When the New Orleans Fringe Festival announced in 2014 that the festival was ending after a seven-year run, the news left a fringed hole in the heart of the downtown theater community.
Some former Fringe Fest organizers threw their efforts behind last year’s Faux/Real festival, but there were people in the theater community who felt like the weekslong arts and culture extravaganza lacked the same spirit of the original festival, which traditionally was one frenzied weekend packed with experimental theater and performance.
Now, almost a year-and-a-half later, a trio of events — InFringe Fest, the Giant Puppet Fest, and FORGE — bring the spirit of fringe back to downtown New Orleans, as 12 different venues in the Marigny and Bywater neighborhoods host more than 50 diverse shows, including absurdist dramas, ridiculous comedies, and flamboyant cabaret and burlesques.
What’s in a name?
After the dissolution of the New Orleans Fringe Festival, one of the festival’s earliest organizers, Dennis Monn, owner of the Allways Lounge, floated the idea of a new festival called “NOLA Fringe: Original Recipe.”
Squabbles ensued over the “Fringe” name, which was trademarked by the New Orleans Fringe Festival, but is considered by many as a catch-all term for experimental theater events around the world, dating back to the 1947 Edinburgh fringe festival in Scotland.
Frustrated, Monn was ready to call the whole thing off, but local theater artist Michael Martin stepped in and took over, slyly renaming the event InFringe Fest.
Martin believes that a fringe-like festival is crucial to the development and growth of artists working outside of the mainstream.
“By traditional measure, these are not commercially viable shows,” said Martin. “One of the ways that shows that have questionable commercial viability get attention is by banding together, by making themselves an event, or a scene, or a source of excitement.”
InFringe features more than 30 shows that highlight lots of local talent, like “@jerseyarnie42,” about a tech-junkie threatened with disconnection, from Joseph Furnari and Garrett Prejean of the Elm Theatre. “Insomnia Café,” starring local comedian Bob Murrell and NOLA Project member Kali Russel, is the tale of obsessive “friends” who re-create the iconic apartment of their favorite sitcom.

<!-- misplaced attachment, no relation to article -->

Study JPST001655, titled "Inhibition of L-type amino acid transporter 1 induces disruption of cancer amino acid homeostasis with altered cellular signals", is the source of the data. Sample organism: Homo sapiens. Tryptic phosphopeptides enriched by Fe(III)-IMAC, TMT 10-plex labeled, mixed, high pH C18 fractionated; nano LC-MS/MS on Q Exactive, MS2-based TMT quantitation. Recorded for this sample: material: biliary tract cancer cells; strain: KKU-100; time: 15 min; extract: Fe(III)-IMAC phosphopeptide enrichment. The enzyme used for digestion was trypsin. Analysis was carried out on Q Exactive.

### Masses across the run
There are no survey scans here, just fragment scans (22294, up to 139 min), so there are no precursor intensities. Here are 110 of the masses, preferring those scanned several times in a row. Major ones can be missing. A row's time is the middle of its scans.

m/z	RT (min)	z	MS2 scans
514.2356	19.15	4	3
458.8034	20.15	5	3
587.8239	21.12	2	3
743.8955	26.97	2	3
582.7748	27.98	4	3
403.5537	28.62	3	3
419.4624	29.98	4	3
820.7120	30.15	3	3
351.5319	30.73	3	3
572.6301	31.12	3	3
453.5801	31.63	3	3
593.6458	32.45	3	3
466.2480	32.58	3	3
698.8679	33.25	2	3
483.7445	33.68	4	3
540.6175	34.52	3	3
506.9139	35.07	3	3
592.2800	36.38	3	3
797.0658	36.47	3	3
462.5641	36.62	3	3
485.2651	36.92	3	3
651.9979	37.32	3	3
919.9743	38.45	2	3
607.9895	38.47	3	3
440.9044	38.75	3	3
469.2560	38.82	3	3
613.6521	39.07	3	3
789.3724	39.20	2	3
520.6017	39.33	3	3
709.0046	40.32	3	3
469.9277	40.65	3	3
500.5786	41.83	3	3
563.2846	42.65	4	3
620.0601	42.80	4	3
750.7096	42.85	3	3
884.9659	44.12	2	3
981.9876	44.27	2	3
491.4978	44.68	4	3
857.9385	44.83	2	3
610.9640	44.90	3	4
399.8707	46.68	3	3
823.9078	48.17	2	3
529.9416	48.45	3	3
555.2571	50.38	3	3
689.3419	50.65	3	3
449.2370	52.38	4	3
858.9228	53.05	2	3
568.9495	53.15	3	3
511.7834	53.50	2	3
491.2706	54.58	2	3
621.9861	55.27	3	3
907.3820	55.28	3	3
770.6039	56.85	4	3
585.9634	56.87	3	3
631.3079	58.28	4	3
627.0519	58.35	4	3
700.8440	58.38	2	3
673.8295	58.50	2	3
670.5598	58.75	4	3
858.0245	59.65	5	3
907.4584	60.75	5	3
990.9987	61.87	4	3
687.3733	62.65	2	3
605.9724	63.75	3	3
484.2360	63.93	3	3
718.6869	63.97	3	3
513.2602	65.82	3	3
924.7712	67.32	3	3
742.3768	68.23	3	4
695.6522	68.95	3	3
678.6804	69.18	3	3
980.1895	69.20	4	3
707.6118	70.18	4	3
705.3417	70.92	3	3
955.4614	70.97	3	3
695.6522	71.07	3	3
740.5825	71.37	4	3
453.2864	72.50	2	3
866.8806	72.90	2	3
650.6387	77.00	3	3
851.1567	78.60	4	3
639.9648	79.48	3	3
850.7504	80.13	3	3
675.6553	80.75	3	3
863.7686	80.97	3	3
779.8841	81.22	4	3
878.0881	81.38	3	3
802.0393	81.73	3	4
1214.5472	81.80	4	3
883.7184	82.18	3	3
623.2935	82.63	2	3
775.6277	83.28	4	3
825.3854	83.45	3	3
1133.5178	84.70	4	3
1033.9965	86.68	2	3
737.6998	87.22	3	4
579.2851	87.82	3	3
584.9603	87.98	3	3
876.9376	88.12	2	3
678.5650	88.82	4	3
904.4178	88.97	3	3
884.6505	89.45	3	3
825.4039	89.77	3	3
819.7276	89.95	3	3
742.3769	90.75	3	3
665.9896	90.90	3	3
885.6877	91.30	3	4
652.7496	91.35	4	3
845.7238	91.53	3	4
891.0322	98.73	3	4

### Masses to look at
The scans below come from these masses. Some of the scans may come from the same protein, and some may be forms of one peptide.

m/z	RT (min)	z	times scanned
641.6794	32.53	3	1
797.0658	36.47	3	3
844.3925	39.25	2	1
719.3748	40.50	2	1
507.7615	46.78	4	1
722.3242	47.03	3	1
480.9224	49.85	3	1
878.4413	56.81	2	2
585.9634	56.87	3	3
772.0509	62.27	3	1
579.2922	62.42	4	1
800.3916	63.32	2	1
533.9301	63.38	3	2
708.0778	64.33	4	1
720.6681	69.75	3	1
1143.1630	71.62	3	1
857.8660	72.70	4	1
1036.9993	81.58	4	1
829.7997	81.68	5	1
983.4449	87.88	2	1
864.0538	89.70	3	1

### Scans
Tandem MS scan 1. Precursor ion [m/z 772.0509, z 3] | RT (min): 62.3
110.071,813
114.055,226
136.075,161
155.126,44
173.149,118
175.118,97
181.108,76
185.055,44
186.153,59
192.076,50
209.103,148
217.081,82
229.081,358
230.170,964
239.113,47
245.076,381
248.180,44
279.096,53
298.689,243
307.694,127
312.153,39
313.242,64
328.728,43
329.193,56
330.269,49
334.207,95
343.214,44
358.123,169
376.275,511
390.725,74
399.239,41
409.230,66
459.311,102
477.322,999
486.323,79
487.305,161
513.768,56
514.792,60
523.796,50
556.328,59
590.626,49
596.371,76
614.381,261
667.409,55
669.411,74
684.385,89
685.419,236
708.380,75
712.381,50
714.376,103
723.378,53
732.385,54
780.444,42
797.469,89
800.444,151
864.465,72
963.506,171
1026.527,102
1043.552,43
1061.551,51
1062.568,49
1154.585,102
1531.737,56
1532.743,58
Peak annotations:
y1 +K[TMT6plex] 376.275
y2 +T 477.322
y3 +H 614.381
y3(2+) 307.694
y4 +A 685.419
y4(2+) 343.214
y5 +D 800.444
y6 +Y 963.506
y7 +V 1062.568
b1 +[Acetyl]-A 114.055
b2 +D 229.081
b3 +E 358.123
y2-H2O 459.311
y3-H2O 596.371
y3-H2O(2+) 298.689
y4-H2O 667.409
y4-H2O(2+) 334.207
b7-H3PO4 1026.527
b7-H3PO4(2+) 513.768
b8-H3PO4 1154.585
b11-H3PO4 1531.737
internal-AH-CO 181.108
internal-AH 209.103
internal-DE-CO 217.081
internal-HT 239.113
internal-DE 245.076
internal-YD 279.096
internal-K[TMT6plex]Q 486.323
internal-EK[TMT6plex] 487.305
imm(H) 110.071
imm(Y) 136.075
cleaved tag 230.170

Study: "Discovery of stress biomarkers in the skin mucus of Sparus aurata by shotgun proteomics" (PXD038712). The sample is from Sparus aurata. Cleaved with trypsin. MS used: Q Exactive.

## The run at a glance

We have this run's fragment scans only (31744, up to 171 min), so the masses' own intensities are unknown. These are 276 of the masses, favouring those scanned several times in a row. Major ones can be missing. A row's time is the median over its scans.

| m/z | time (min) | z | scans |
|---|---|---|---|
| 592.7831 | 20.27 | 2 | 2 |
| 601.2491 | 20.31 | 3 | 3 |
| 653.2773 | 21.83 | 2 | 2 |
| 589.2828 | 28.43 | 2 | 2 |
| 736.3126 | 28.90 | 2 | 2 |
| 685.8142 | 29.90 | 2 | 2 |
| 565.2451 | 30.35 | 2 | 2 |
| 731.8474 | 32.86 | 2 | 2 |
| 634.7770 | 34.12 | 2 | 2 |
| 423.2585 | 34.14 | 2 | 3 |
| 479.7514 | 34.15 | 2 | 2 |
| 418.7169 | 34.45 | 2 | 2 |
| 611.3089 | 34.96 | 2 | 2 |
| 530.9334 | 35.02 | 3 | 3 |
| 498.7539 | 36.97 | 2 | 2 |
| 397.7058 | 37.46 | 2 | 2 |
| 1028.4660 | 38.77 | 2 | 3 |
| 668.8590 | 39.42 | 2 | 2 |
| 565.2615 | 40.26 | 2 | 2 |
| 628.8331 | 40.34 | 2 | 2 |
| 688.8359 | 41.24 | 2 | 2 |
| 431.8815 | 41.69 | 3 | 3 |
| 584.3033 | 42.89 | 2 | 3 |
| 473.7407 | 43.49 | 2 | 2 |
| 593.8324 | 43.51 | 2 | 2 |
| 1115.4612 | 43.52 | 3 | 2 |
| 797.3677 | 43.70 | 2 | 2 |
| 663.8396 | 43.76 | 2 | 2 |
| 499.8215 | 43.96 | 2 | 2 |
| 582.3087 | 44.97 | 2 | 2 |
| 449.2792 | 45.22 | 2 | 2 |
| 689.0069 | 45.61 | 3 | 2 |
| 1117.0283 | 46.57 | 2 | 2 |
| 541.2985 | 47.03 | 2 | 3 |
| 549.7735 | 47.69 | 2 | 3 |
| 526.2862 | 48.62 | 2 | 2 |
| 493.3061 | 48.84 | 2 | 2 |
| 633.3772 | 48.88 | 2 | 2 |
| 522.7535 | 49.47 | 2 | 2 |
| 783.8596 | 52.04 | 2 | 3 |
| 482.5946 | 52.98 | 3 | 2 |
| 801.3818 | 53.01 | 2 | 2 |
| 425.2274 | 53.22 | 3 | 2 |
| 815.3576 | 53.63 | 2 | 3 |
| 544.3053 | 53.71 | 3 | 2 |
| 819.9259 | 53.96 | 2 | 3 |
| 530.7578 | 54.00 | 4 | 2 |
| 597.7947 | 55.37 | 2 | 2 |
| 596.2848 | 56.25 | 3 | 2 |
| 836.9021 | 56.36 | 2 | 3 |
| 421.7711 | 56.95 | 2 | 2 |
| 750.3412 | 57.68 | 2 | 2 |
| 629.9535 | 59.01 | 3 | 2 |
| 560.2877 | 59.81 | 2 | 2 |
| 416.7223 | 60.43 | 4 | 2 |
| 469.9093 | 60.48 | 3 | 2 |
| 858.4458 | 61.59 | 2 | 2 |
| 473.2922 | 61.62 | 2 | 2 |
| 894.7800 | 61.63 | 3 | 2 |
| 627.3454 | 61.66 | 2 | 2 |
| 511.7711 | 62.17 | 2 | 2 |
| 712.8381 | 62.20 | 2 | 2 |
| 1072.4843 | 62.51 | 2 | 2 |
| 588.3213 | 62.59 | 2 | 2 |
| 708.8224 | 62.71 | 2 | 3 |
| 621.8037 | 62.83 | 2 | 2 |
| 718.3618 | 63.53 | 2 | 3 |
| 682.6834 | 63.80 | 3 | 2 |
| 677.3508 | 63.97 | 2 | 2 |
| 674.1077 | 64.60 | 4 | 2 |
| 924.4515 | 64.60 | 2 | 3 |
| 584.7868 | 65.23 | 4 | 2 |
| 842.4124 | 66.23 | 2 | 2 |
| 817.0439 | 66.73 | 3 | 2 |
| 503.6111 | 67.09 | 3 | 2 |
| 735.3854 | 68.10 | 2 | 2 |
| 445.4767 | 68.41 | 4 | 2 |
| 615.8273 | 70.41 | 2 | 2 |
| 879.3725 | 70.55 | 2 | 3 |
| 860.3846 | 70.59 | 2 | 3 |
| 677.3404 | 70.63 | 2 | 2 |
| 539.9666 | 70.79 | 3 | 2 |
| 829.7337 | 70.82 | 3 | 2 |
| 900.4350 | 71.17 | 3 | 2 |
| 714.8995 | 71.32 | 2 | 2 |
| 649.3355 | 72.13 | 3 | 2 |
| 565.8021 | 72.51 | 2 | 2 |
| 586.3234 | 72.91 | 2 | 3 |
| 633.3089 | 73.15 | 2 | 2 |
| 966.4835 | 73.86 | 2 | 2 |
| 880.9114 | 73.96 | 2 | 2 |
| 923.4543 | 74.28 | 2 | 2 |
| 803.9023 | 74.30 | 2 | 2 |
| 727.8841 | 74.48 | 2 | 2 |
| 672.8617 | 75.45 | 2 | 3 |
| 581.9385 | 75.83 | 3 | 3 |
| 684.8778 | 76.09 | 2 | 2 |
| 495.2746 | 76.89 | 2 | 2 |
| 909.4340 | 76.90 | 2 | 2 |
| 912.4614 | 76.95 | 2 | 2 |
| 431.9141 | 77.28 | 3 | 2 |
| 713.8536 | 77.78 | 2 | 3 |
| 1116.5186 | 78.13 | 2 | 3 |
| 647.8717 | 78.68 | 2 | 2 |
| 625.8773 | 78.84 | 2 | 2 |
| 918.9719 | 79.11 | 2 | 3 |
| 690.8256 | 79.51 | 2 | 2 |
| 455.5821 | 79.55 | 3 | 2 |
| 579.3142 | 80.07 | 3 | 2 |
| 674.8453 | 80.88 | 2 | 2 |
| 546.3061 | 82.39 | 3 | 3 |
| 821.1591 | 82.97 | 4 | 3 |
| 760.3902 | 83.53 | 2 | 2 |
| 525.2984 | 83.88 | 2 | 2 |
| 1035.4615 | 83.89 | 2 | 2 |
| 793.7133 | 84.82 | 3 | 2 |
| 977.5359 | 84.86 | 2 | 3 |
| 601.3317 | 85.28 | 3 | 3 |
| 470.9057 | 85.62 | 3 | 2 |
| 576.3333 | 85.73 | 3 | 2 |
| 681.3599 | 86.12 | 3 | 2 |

The lineup also features out-of-town acts, including “Mi Casa Es Su Casa,” eight original short plays from the Los Angeles group Chicanas Cholas y Chisme.
Running concurrently with Infringe Fest is the Giant Puppet Festival, organized by Pandora Gastelum, owner of the Mudlark Public Theatre. Gastelum regularly presented puppet shows during the New Orleans Fringe Festival, and she branched out with the puppet festival in 2012.
“Puppetry is my heart, and I really believe in it as an art form and want to see it flourish,” said Gastelum.
The puppet festival includes nine shows at the Mudlark and PORT, a new downtown performance venue.
The Mudlark Puppeteers, the theater’s resident company, will stage “Fitcher’s Bird: A Mystery in Clockwork,” a kid-friendly feminist retelling of the “Bluebeard” story.
Also in the lineup is “What Keeps Us,” by local puppet troupe Abandoned Ships, about a small-town witch. The show, which Gastelum calls “the big draw of the festival this year,” received funding from the Jim Henson Foundation, an organization formed by the late Muppets creator to support puppetry arts in America.
Another group of established theater artists are banding together for FORGE, a three-show “microfestival” at the Theatre at St. Claude.
“Our Man,” presented by Goat in the Road Productions, is an absurdist political drama about two men living in a box who elect a tennis racket named Ronald Reagan as their president. The show first premiered in 2010, and since the company is preparing to take “Our Man” on the road this summer, it seemed like a good time to remount the production for local audiences.
“She Was Born,” from Nat & Veronica of Skin Horse Theater, also is a return engagement. The performance piece, which follows the life cycle of an extraterrestrial insect, premiered last year and was recently nominated for two Big Easy awards.
“Creep Cuts” is a new alternative cabaret work from Mz. Asa Metric and Mqr. En Between, better known as Evan Spigelman and Dylan Hunter, members of Skin Horse and Goat in the Road, respectively.
Shannon Flaherty, co-artistic director of Goat in the Road, said FORGE was born out of the same impulse as InFringe Fest.
“This came from the desire to create a fringe-like feeling that we have really missed in the downtown scene here, where there’s one weekend, a ton of excitement around theater, and people can come out and see more than one show in a night because of the way they’re scheduled,” said Flaherty.
“That brings us new audiences, and just brings a lot of energy to the downtown scene.”